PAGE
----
Adding not Replacing

by Rebecca Einstein Schorr on 12 September 2013 @ 3:30 pm

inclusion-wordle11

I love the High Holy Days.
I love the drama.
I love the music.
I love the liturgy that pushes me past my comfort zone and forces me to confront my soul.

So too do I love our ability to augment the traditional liturgy with words that reflect modernity.

When I was a kid, our rabbi asked the congregation to submit, anonymously of course, modern day sins to be read aloud during the Viddui sections of the Yom Kippur services. Not to replace the words in the machzor, but to augment them. It was, I think, a brilliant and forward-thinking request. Long before we talked openly about homophobia, elderly abuse, sexual violence in the public sphere, these sins were being read aloud in shul. Naming them. Raising awareness. And forcing us to confront them.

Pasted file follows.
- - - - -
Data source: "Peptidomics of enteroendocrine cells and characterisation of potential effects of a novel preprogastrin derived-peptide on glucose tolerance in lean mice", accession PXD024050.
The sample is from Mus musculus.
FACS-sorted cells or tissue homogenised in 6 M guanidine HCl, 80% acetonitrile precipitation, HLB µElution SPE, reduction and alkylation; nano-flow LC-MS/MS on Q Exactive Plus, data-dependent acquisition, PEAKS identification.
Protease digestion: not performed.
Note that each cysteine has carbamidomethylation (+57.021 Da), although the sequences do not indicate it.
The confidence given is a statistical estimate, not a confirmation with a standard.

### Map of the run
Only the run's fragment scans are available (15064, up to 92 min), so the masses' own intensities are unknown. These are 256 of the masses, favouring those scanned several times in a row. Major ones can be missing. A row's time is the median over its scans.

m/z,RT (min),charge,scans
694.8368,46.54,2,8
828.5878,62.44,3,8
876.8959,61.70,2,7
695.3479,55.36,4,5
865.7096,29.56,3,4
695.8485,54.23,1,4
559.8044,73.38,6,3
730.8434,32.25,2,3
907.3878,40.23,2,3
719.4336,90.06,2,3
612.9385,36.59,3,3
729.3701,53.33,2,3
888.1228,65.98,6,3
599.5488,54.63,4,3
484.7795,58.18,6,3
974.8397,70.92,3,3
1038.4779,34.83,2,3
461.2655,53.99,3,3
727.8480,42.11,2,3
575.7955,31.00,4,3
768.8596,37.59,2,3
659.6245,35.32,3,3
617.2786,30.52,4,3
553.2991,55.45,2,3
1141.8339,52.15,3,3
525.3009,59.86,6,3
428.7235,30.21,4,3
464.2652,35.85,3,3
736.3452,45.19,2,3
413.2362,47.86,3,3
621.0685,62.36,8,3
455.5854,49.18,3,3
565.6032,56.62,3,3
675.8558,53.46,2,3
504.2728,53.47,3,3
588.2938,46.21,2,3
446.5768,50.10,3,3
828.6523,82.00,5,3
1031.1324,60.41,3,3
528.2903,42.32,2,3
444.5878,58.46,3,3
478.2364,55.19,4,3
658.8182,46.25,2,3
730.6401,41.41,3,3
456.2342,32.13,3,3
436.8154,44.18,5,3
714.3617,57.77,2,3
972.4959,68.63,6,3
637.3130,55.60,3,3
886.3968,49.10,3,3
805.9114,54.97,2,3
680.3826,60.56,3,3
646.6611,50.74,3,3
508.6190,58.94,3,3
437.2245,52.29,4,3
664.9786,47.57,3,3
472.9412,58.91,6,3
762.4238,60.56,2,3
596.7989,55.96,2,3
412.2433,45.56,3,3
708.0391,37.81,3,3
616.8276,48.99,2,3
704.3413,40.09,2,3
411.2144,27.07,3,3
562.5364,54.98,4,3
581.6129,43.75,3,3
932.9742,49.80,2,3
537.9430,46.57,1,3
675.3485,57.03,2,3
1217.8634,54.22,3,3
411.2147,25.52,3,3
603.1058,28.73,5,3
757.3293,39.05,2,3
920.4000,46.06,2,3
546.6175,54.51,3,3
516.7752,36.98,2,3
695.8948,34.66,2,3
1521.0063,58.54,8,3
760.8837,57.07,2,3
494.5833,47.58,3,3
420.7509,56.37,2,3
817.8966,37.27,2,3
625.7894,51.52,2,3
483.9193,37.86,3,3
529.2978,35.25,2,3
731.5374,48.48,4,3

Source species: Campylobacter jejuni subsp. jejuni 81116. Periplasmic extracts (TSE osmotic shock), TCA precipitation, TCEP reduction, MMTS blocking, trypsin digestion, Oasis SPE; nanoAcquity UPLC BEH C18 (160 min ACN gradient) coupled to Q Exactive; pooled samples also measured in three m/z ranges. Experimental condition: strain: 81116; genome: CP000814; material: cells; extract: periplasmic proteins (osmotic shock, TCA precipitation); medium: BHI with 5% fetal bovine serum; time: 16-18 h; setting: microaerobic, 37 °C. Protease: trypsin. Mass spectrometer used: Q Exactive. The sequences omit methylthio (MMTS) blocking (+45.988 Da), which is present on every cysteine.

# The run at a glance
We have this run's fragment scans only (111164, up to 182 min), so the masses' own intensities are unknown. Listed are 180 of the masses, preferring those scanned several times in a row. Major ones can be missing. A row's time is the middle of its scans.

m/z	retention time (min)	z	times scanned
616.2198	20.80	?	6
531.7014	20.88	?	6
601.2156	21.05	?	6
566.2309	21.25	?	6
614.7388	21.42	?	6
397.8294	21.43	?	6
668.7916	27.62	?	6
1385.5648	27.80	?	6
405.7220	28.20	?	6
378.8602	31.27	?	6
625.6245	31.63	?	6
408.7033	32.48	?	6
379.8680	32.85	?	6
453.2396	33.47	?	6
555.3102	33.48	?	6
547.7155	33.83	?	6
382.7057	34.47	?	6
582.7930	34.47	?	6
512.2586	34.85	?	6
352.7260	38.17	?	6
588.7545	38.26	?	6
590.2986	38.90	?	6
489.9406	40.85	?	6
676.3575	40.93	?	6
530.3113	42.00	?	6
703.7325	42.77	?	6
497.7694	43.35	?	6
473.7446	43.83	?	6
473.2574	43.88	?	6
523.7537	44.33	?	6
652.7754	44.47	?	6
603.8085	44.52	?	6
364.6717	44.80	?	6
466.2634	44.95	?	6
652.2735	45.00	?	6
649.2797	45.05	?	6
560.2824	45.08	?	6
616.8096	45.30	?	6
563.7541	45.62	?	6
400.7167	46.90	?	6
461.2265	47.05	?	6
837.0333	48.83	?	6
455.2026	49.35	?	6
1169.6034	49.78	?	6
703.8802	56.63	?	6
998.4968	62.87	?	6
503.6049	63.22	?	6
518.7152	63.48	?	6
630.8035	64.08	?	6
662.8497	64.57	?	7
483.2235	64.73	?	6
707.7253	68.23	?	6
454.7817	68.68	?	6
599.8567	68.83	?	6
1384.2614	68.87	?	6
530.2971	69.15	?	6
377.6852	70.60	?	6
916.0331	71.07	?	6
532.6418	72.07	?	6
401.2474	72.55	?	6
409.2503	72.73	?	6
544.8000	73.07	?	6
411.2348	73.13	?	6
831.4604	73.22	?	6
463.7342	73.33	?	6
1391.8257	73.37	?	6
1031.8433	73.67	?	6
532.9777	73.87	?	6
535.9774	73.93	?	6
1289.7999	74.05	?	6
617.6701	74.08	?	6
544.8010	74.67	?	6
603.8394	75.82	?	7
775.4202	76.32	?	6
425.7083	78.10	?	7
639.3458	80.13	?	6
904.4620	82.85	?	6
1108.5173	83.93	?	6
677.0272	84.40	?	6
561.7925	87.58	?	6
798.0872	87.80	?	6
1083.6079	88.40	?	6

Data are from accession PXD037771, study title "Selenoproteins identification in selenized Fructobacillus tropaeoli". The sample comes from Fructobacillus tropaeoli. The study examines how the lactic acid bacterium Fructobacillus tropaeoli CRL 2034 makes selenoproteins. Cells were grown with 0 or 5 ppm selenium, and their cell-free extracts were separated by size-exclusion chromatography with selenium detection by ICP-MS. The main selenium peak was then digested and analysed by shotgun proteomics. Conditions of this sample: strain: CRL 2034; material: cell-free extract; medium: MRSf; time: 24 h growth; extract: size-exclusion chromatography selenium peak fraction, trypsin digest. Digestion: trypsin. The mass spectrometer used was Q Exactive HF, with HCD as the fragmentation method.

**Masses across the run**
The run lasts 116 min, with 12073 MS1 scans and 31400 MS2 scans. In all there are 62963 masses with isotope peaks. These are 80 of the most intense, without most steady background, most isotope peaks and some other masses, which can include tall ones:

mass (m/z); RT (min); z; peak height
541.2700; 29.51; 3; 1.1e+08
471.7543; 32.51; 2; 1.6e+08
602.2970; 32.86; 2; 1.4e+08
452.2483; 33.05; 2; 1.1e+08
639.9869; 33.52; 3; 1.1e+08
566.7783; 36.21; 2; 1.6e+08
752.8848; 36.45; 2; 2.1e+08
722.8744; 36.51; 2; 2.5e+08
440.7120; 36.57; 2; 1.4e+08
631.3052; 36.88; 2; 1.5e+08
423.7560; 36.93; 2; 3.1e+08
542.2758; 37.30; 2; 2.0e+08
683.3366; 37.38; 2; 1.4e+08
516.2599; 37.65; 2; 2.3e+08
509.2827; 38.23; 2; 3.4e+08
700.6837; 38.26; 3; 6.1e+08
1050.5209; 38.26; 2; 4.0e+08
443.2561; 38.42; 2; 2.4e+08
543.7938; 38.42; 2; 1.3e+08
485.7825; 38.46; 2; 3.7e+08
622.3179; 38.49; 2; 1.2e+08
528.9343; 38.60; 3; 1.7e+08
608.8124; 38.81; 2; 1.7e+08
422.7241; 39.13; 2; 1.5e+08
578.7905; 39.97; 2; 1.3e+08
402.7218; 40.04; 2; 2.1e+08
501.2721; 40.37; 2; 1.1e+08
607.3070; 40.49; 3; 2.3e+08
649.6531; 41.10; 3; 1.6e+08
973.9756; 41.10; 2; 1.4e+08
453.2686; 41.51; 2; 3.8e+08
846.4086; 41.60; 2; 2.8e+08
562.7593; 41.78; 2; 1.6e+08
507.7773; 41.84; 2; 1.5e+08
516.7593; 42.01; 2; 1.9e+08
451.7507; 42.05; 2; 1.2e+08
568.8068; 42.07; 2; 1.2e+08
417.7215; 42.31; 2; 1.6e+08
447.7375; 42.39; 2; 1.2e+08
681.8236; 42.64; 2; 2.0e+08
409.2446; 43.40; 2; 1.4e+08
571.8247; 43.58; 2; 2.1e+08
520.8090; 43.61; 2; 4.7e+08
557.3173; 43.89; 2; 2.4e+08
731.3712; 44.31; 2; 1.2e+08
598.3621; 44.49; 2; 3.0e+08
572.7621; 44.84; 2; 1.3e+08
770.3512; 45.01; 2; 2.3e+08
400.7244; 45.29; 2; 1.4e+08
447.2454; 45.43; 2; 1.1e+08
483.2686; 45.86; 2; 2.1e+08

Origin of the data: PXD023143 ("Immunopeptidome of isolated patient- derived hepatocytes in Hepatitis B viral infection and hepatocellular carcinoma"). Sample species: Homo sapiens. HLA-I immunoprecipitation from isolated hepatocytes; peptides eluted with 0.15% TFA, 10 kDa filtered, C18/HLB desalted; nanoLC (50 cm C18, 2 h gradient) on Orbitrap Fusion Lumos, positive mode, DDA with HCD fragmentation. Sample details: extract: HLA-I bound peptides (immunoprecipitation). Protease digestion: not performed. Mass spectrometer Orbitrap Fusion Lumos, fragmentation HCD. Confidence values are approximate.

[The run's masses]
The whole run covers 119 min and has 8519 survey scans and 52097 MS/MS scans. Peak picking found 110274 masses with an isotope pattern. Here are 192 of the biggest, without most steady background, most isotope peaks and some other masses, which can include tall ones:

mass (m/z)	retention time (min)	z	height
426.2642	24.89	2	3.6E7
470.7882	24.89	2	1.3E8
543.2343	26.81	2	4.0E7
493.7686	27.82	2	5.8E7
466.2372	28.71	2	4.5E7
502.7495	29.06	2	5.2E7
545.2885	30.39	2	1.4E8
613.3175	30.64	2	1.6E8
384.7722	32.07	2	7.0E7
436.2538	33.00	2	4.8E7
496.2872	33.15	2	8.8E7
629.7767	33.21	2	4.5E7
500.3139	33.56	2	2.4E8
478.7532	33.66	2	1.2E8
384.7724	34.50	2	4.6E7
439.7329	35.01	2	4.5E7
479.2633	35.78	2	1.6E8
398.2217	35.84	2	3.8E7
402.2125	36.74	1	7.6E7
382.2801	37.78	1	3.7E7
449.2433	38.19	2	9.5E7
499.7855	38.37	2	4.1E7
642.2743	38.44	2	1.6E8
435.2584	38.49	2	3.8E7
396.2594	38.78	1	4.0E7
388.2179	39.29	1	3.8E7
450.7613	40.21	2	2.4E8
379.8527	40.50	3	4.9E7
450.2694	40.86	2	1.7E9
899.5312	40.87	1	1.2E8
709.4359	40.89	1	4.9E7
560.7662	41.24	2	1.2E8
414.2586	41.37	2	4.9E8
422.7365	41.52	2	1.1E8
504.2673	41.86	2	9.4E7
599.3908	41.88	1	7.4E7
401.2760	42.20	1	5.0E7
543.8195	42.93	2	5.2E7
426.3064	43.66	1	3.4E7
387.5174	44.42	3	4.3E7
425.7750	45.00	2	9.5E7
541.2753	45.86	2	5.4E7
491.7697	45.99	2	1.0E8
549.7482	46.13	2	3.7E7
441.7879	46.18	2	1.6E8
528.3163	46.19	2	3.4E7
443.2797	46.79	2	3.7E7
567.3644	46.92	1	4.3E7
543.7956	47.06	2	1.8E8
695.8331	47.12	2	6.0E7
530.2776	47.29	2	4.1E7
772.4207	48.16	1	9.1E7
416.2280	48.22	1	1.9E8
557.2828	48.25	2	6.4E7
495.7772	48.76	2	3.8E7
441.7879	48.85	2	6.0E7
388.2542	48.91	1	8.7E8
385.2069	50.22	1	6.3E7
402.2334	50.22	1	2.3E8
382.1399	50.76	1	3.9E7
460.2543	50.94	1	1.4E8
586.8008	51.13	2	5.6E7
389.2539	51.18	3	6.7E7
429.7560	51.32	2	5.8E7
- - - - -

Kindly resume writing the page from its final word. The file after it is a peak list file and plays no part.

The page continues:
Since then, I have added modern prayers to my congregational prayer (when I was on the pulpit) and to my personal prayer. One based on the Hin’ni by my professor, of blessed memory, Dr. Stanely Chyet, and a Parents’ Viddui by my dear friend, Jordana Horn. Not to replace but to enhance my own soul work.

This year, I will be adding a new prayer to my own confessional. It is one of my own creation. It is a confession of the sins of exclusion. I am so proud that it appears on Zeh Lezeh — the blog of The Ruderman Family Foundation. I encourage you to read it and, if it resonates with you, to add it to your own worship.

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And while we are on the subject of the High Holy Days, my reflection of this year’s Rosh HaShanah is over at Kveller.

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